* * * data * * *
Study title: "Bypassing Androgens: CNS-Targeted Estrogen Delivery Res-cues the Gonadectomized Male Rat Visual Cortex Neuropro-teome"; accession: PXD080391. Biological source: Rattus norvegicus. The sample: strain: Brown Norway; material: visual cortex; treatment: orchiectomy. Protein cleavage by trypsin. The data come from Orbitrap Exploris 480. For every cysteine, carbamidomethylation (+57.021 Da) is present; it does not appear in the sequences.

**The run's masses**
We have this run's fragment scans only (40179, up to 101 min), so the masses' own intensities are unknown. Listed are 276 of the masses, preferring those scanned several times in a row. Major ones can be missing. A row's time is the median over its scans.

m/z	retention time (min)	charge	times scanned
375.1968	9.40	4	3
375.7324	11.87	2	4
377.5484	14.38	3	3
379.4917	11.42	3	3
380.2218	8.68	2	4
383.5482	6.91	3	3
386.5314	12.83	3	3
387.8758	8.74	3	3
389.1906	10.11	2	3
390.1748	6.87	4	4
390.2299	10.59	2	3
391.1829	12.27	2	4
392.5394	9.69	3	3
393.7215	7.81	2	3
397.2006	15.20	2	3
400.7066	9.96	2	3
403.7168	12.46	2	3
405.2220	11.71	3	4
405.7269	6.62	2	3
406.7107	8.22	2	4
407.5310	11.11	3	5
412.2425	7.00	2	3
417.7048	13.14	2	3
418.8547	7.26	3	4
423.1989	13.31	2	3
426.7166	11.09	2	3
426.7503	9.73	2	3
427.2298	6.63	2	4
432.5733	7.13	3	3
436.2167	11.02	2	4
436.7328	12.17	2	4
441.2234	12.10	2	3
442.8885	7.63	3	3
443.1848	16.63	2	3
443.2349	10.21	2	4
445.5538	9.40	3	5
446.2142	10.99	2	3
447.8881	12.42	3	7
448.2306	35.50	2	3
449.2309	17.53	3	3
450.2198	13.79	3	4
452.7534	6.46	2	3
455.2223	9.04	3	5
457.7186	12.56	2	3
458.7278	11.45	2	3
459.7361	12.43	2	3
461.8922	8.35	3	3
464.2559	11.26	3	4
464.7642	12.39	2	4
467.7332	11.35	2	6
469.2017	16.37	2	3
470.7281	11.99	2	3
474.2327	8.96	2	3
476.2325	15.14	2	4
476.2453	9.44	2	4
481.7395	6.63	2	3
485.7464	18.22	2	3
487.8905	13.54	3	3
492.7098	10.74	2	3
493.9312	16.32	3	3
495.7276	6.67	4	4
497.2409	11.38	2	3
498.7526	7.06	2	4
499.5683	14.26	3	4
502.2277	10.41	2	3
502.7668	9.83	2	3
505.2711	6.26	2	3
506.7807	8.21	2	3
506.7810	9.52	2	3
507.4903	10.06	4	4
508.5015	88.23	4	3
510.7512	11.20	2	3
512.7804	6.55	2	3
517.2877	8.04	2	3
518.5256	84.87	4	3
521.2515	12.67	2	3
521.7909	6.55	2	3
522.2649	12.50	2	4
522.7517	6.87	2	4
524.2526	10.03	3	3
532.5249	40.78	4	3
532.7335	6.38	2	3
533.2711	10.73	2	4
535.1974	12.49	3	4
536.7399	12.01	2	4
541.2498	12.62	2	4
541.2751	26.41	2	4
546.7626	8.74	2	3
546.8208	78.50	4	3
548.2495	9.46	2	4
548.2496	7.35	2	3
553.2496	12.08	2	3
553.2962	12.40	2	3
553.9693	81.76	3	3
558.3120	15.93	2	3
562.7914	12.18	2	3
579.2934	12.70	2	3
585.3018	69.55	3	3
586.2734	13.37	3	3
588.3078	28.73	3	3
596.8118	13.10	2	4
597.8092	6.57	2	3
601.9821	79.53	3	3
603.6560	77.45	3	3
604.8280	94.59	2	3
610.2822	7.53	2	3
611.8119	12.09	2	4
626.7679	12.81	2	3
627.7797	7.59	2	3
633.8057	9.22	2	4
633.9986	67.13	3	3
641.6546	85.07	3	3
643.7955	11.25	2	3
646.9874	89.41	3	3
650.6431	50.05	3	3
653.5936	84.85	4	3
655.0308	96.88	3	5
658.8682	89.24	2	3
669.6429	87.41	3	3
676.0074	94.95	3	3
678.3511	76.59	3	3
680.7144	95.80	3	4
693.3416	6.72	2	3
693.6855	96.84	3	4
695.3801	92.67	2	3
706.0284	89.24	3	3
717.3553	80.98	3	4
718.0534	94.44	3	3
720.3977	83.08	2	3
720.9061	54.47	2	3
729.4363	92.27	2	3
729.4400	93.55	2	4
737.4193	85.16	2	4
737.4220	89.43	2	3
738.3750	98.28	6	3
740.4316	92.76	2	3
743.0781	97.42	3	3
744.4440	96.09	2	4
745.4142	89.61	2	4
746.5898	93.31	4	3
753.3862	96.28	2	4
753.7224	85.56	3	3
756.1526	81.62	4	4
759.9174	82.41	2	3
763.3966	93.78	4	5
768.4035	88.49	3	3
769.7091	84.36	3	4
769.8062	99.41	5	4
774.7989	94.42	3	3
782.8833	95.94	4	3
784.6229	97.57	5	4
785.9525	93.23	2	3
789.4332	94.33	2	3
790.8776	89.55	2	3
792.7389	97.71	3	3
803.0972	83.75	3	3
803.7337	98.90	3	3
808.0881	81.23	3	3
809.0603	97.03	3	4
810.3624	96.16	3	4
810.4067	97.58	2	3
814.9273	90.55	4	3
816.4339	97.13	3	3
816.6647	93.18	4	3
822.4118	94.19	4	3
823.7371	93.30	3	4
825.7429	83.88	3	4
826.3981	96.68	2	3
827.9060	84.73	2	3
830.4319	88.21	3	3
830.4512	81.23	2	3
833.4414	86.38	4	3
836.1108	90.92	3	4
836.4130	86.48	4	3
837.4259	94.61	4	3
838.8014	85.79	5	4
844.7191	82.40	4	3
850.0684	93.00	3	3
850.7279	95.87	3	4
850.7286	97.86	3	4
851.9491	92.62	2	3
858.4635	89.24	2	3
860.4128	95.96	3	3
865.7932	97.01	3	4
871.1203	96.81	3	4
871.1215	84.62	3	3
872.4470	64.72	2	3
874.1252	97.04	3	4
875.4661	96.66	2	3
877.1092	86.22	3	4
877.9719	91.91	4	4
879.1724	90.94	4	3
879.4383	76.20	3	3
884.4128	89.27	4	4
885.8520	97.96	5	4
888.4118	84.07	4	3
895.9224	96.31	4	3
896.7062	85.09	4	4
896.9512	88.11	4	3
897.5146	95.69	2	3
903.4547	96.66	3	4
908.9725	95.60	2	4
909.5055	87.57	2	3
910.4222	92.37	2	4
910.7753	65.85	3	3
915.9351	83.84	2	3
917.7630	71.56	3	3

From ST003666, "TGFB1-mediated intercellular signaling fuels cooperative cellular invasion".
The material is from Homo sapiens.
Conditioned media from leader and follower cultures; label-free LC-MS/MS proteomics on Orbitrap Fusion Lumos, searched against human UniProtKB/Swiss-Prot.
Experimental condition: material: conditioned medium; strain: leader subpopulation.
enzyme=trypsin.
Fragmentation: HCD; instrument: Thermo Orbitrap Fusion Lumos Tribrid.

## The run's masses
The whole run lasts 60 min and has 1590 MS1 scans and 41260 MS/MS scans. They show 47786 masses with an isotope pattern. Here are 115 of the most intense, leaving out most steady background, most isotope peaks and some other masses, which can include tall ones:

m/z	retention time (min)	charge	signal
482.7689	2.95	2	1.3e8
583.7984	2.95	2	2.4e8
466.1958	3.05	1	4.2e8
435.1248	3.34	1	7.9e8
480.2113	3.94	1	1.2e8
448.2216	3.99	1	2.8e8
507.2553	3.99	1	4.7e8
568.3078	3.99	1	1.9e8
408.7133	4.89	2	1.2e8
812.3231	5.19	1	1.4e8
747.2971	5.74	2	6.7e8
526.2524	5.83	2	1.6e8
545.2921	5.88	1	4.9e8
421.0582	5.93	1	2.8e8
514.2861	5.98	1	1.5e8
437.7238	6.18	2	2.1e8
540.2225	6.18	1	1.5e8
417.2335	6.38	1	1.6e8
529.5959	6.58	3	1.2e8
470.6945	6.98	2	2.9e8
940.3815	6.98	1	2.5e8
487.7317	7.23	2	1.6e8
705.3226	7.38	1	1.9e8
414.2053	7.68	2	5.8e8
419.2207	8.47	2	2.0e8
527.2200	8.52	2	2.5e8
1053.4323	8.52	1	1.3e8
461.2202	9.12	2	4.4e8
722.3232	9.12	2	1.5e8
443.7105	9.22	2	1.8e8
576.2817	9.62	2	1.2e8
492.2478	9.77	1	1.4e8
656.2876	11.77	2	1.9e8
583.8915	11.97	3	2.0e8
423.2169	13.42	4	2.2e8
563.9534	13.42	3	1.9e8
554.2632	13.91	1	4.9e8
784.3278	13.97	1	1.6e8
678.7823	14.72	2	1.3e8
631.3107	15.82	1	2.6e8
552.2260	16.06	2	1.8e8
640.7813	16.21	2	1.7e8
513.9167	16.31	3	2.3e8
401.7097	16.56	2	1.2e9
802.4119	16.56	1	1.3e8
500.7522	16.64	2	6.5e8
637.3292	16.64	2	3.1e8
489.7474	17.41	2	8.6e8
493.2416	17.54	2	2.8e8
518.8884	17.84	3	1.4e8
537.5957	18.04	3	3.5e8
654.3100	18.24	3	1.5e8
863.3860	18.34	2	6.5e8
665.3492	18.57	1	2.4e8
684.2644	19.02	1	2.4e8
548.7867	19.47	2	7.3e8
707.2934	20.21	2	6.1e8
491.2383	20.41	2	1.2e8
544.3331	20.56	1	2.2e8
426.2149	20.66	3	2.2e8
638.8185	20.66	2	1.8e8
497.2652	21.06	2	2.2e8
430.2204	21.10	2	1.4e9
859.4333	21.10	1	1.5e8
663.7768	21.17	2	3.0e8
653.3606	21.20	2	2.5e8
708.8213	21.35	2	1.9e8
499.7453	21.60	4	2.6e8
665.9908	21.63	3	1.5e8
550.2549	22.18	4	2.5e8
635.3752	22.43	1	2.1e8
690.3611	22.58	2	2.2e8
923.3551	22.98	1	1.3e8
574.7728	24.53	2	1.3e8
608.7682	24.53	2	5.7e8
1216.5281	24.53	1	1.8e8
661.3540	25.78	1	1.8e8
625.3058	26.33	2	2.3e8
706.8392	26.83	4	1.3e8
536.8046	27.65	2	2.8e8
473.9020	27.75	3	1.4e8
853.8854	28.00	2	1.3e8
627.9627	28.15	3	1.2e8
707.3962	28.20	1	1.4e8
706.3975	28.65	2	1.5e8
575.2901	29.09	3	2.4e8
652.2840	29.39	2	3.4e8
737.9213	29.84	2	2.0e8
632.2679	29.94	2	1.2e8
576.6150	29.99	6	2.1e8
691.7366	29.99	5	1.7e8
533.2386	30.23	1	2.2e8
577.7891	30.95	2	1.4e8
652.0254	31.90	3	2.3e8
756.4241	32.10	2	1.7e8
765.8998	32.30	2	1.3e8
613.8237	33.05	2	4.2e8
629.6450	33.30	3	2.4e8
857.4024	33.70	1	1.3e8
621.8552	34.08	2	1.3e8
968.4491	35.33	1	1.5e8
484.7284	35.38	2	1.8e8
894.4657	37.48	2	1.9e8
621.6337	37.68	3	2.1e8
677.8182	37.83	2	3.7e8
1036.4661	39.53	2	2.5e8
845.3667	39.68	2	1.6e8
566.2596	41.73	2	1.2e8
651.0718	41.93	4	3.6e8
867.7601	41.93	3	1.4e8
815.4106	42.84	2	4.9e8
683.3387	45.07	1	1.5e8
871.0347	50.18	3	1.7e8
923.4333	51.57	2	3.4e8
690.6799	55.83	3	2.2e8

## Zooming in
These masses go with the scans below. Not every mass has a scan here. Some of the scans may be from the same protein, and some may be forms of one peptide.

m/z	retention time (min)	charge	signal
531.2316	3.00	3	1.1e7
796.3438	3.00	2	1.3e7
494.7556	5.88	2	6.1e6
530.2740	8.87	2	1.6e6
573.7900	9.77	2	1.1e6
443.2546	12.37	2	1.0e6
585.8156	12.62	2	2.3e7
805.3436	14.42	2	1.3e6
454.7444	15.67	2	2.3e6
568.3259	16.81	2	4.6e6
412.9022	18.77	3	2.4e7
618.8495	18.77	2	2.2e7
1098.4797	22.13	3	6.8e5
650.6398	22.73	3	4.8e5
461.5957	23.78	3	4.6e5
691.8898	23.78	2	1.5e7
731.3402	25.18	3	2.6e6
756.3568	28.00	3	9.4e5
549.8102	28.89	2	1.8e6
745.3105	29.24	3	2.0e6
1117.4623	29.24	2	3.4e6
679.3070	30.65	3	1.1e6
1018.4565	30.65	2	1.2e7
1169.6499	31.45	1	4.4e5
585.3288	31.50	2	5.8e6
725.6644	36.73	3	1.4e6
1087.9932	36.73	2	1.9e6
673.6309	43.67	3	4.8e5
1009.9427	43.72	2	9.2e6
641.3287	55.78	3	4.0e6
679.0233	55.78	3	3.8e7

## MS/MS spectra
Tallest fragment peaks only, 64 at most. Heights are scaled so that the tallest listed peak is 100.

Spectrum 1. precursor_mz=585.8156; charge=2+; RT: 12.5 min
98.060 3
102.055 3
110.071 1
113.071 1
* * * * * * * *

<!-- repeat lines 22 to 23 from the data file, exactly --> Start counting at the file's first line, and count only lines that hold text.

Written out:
405.2220	11.71	3	4
405.7269	6.62	2	3